FARMINGTON HILLS — Even in the multicultural Queens, New York City, Noura Embabi greatly felt the ripple effects of anti-Muslim bigotry immediately after Sept. 11, as a 16-year-old high school student.
She grew up in an Egyptian Muslim American family, but incidents like a car attempting to run over her family while walking the streets made her feel rejected and question her identity.
Embabi said she then embraced Islam more deeply and began to wear the hijab at that age. Over time, she thought her religiosity was just a “shield” and began to reject Islam as an ideology.
But if Islam was her “in-group”, where did that leave her?
At the second Muslimish conference, held at the Center for Secular Humanism in Farmington Hills on Dec. 9, Embabi recalled her uncle turning to her mother and warning her of the increasing number of “secularists” in America.
She likened that rhetoric to the fear of immigrants and proclaimed “there is no us and them” and that “the universality of human rights matters.”
Although she didn’t have a place to fit in, she cared about connecting people and protecting their rights.
It might be why she joined Muslimish about four years ago and quickly became its president.
Muslimish is a space for individuals just like her, who identify with their heritage but said finding a label was like pinning custard to a wall, Embabi explained to a modest audience at the center.
She is a proud Arab and an ex-Muslim – although Muslims and non-Arabs alike often find it hard to understand.
The non-profit, founded in 2012 by Egyptian American and NYC resident Ibrahim Abdallah, has several chapters nationwide, including in Detroit and Washington D.C. Its membership ranges from atheists to progressive Muslims.
Embabi said Muslimish gives a voice to those who dare to take a critical lens to Islam, yet “cultivates conversations with Muslims for a more pluralistic society.”
This second conference focused on secular identities in Muslim communities. The group’s first conference took place in Manhattan, New York in July 2016.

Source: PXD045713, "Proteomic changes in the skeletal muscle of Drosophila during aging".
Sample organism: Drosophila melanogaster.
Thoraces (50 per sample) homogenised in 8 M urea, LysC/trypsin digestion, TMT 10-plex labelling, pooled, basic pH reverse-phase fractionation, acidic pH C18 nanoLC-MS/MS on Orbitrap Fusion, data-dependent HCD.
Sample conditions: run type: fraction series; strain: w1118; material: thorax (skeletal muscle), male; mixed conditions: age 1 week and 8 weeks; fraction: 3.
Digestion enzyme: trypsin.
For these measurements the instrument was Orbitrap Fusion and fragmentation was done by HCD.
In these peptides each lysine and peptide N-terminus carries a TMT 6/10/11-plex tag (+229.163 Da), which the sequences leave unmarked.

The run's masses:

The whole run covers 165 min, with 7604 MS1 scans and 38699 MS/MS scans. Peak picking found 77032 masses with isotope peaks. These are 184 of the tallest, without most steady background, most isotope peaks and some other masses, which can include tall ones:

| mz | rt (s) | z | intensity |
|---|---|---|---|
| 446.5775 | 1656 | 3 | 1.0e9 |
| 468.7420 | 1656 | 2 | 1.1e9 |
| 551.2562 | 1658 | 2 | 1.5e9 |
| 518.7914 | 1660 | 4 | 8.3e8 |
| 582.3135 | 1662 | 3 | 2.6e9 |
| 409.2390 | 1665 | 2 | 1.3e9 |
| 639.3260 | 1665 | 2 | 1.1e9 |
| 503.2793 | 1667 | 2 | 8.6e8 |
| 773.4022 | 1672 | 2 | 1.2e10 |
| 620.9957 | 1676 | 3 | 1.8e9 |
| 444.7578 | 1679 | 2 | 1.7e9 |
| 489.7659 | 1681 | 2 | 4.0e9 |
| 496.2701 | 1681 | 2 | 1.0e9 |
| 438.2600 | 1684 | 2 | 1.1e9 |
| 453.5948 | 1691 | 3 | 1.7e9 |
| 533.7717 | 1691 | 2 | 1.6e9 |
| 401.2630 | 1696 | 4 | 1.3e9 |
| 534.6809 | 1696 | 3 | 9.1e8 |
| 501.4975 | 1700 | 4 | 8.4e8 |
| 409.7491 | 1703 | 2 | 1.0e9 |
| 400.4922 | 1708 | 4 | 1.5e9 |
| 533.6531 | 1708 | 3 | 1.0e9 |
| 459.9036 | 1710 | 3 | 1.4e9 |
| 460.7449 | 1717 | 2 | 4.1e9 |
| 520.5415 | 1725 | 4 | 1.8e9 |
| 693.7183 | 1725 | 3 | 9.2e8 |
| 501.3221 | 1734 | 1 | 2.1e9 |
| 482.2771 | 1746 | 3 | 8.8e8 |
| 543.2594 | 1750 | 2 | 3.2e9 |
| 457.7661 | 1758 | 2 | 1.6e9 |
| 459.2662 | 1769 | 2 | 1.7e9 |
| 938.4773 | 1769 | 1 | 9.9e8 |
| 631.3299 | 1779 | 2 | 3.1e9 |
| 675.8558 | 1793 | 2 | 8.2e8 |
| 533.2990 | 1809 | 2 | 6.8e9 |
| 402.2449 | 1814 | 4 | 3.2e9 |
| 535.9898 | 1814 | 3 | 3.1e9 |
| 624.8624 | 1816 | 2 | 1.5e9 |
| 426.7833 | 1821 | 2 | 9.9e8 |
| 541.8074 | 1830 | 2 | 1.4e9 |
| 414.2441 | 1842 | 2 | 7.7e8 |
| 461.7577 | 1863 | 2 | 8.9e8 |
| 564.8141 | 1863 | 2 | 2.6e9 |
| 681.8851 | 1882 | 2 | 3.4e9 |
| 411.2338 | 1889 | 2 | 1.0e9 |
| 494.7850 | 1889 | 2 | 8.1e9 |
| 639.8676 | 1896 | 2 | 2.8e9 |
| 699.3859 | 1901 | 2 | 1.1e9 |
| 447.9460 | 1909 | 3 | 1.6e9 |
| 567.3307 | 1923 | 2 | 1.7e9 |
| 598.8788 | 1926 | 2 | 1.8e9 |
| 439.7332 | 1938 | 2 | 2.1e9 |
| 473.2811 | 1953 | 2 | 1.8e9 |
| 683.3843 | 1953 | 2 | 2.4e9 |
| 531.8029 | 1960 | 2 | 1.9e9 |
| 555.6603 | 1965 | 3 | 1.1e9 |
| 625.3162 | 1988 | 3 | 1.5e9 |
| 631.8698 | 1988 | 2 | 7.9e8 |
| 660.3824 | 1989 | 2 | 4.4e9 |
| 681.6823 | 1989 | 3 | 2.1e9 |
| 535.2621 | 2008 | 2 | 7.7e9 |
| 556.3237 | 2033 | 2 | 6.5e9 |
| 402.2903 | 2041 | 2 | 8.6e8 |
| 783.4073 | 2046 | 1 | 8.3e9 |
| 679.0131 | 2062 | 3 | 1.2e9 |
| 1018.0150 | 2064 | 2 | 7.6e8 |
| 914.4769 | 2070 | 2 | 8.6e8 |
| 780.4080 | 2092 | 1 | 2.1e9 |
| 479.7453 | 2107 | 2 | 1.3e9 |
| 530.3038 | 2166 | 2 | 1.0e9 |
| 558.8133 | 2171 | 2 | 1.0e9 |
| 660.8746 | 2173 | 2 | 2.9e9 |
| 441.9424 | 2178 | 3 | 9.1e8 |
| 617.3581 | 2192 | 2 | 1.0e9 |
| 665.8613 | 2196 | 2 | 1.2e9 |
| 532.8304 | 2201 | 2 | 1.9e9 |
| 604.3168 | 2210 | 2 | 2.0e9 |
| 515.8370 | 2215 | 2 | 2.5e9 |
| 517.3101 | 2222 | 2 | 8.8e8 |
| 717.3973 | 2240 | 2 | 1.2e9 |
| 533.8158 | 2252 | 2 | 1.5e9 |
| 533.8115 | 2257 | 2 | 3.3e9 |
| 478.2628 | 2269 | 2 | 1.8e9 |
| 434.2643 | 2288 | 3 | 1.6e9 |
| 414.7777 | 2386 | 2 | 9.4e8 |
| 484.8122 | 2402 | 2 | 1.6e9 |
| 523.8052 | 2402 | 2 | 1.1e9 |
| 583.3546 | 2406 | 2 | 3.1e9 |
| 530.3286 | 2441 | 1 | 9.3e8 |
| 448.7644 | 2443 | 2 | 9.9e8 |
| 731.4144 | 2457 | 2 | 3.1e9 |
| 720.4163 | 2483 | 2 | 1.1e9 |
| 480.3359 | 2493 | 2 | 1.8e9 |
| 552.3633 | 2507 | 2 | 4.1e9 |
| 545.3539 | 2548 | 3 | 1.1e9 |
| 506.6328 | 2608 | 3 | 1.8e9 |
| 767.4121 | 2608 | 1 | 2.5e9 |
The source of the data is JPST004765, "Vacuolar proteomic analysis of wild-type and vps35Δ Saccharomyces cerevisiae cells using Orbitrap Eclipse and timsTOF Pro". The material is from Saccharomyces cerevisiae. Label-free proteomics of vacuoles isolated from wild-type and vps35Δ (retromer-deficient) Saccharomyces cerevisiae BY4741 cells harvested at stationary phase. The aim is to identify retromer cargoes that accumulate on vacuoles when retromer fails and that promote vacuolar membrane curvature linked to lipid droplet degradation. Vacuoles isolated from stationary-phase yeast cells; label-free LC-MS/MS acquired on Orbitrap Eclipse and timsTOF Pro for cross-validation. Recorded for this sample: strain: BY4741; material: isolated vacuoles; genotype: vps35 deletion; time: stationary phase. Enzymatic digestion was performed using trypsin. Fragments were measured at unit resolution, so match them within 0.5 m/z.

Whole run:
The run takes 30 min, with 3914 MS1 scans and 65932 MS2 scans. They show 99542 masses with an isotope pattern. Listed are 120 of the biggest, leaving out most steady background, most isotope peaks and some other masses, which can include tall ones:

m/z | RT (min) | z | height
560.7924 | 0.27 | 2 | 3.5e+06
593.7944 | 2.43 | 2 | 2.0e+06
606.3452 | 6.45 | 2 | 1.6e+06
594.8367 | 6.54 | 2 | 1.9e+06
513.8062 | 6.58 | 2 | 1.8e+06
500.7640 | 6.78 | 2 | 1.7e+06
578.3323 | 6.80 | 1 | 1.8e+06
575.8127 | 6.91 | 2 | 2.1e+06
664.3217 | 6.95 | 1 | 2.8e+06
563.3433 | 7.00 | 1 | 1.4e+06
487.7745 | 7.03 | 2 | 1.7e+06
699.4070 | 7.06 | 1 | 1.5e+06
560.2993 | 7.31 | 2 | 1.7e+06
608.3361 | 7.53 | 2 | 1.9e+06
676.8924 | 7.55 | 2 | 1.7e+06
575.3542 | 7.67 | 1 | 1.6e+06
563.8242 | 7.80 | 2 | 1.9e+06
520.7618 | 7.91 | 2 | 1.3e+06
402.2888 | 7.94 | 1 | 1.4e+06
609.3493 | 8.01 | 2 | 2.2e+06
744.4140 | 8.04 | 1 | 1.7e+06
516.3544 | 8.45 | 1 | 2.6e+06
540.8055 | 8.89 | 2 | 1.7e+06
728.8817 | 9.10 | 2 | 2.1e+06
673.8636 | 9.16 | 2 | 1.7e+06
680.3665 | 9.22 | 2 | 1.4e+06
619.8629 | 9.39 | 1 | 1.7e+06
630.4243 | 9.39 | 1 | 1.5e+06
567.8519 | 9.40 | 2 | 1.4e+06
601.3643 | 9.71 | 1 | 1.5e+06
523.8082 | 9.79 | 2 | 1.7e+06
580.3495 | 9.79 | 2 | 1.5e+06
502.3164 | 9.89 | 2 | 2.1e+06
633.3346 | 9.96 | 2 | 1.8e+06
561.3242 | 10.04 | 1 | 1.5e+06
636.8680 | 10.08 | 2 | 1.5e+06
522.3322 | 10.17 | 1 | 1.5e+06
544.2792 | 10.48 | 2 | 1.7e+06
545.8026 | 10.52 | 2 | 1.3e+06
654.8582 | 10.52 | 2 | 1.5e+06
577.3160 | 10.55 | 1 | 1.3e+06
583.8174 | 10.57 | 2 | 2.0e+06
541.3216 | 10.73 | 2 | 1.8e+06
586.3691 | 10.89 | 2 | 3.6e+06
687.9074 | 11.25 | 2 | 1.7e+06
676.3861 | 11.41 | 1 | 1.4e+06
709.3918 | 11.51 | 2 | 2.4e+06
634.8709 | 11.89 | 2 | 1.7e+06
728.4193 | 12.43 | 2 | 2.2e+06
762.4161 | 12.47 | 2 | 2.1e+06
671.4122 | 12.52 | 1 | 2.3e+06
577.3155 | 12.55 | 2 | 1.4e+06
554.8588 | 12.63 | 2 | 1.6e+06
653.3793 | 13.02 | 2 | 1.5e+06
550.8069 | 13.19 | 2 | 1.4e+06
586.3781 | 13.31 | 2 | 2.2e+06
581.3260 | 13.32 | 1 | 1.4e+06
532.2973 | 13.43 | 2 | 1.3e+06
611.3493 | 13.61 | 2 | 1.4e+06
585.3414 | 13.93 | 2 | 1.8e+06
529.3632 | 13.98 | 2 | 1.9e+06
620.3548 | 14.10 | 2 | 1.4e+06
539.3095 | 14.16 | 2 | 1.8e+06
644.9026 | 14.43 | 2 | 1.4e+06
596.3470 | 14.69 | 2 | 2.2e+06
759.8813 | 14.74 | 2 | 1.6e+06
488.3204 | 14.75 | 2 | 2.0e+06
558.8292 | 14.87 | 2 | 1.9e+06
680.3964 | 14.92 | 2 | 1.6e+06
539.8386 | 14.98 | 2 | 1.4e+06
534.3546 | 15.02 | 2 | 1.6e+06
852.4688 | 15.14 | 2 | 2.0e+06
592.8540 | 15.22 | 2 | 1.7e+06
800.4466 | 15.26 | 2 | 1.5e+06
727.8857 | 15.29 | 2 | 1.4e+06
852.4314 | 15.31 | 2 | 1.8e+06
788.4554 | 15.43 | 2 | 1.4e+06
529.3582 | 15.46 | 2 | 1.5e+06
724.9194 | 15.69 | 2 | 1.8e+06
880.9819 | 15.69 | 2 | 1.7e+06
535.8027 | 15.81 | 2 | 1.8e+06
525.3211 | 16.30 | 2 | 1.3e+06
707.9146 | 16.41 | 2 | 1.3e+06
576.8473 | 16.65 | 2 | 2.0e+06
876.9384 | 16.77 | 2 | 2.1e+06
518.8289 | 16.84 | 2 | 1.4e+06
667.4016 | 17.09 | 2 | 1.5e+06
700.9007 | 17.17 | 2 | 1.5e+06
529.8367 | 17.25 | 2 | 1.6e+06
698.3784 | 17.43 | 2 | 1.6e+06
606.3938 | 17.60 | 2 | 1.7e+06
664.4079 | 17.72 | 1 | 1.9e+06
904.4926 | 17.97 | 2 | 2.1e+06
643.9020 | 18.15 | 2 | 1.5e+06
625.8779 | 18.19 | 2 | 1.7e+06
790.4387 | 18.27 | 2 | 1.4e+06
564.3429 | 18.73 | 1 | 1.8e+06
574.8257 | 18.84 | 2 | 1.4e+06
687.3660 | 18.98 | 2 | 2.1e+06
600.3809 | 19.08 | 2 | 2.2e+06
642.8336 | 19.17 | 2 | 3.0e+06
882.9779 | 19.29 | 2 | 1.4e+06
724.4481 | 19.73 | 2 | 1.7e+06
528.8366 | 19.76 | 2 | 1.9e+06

A patchwork of identities
In an increasingly connected world that faces a growing number of refugees, mass immigration and economic globalism, national and cultural borders have never been so easily blurred.
As communities mix, their identities and beliefs come into question, creating an opportunity for some to find shared values or to see them as threats to self-preservation.
From deciphering and reconstructing complex identities to anti-Muslim bigotry, those circumstances epitomize the current status of Arabs and the Islamic world, including Middle Eastern countries and their communities in the West.
At the conference, attendees expressed ideas like Abdallah’s examination of the Quran, debated the validity of Quranic translations and discussed the unique relationship Arabs have with the holy text.
“There is just one Quran,” Abdallah said. “The translation takes away from divine meaning…and the fact of the matter is that it causes problems in the real world.”
The AANews Publisher Osama Siblani called for a reform of Muslim activism at a time when being Muslim and Arab are conflated and viewed as threatening.
“It doesn’t matter if you’re an atheist and your name is Muhammad, you’re still considered a terrorist,” Siblani said.
Amer Zahr, an adjunct law professor at the University of Detroit Mercy and a comedian, called himself a Christian Muslim.
His father is a Christian and his mother is a Muslim. For him, Islam is a culture, just as it is an ideology and to set Muslims’ beliefs as concrete would be an “extremely flawed and exclusive” understanding of faith.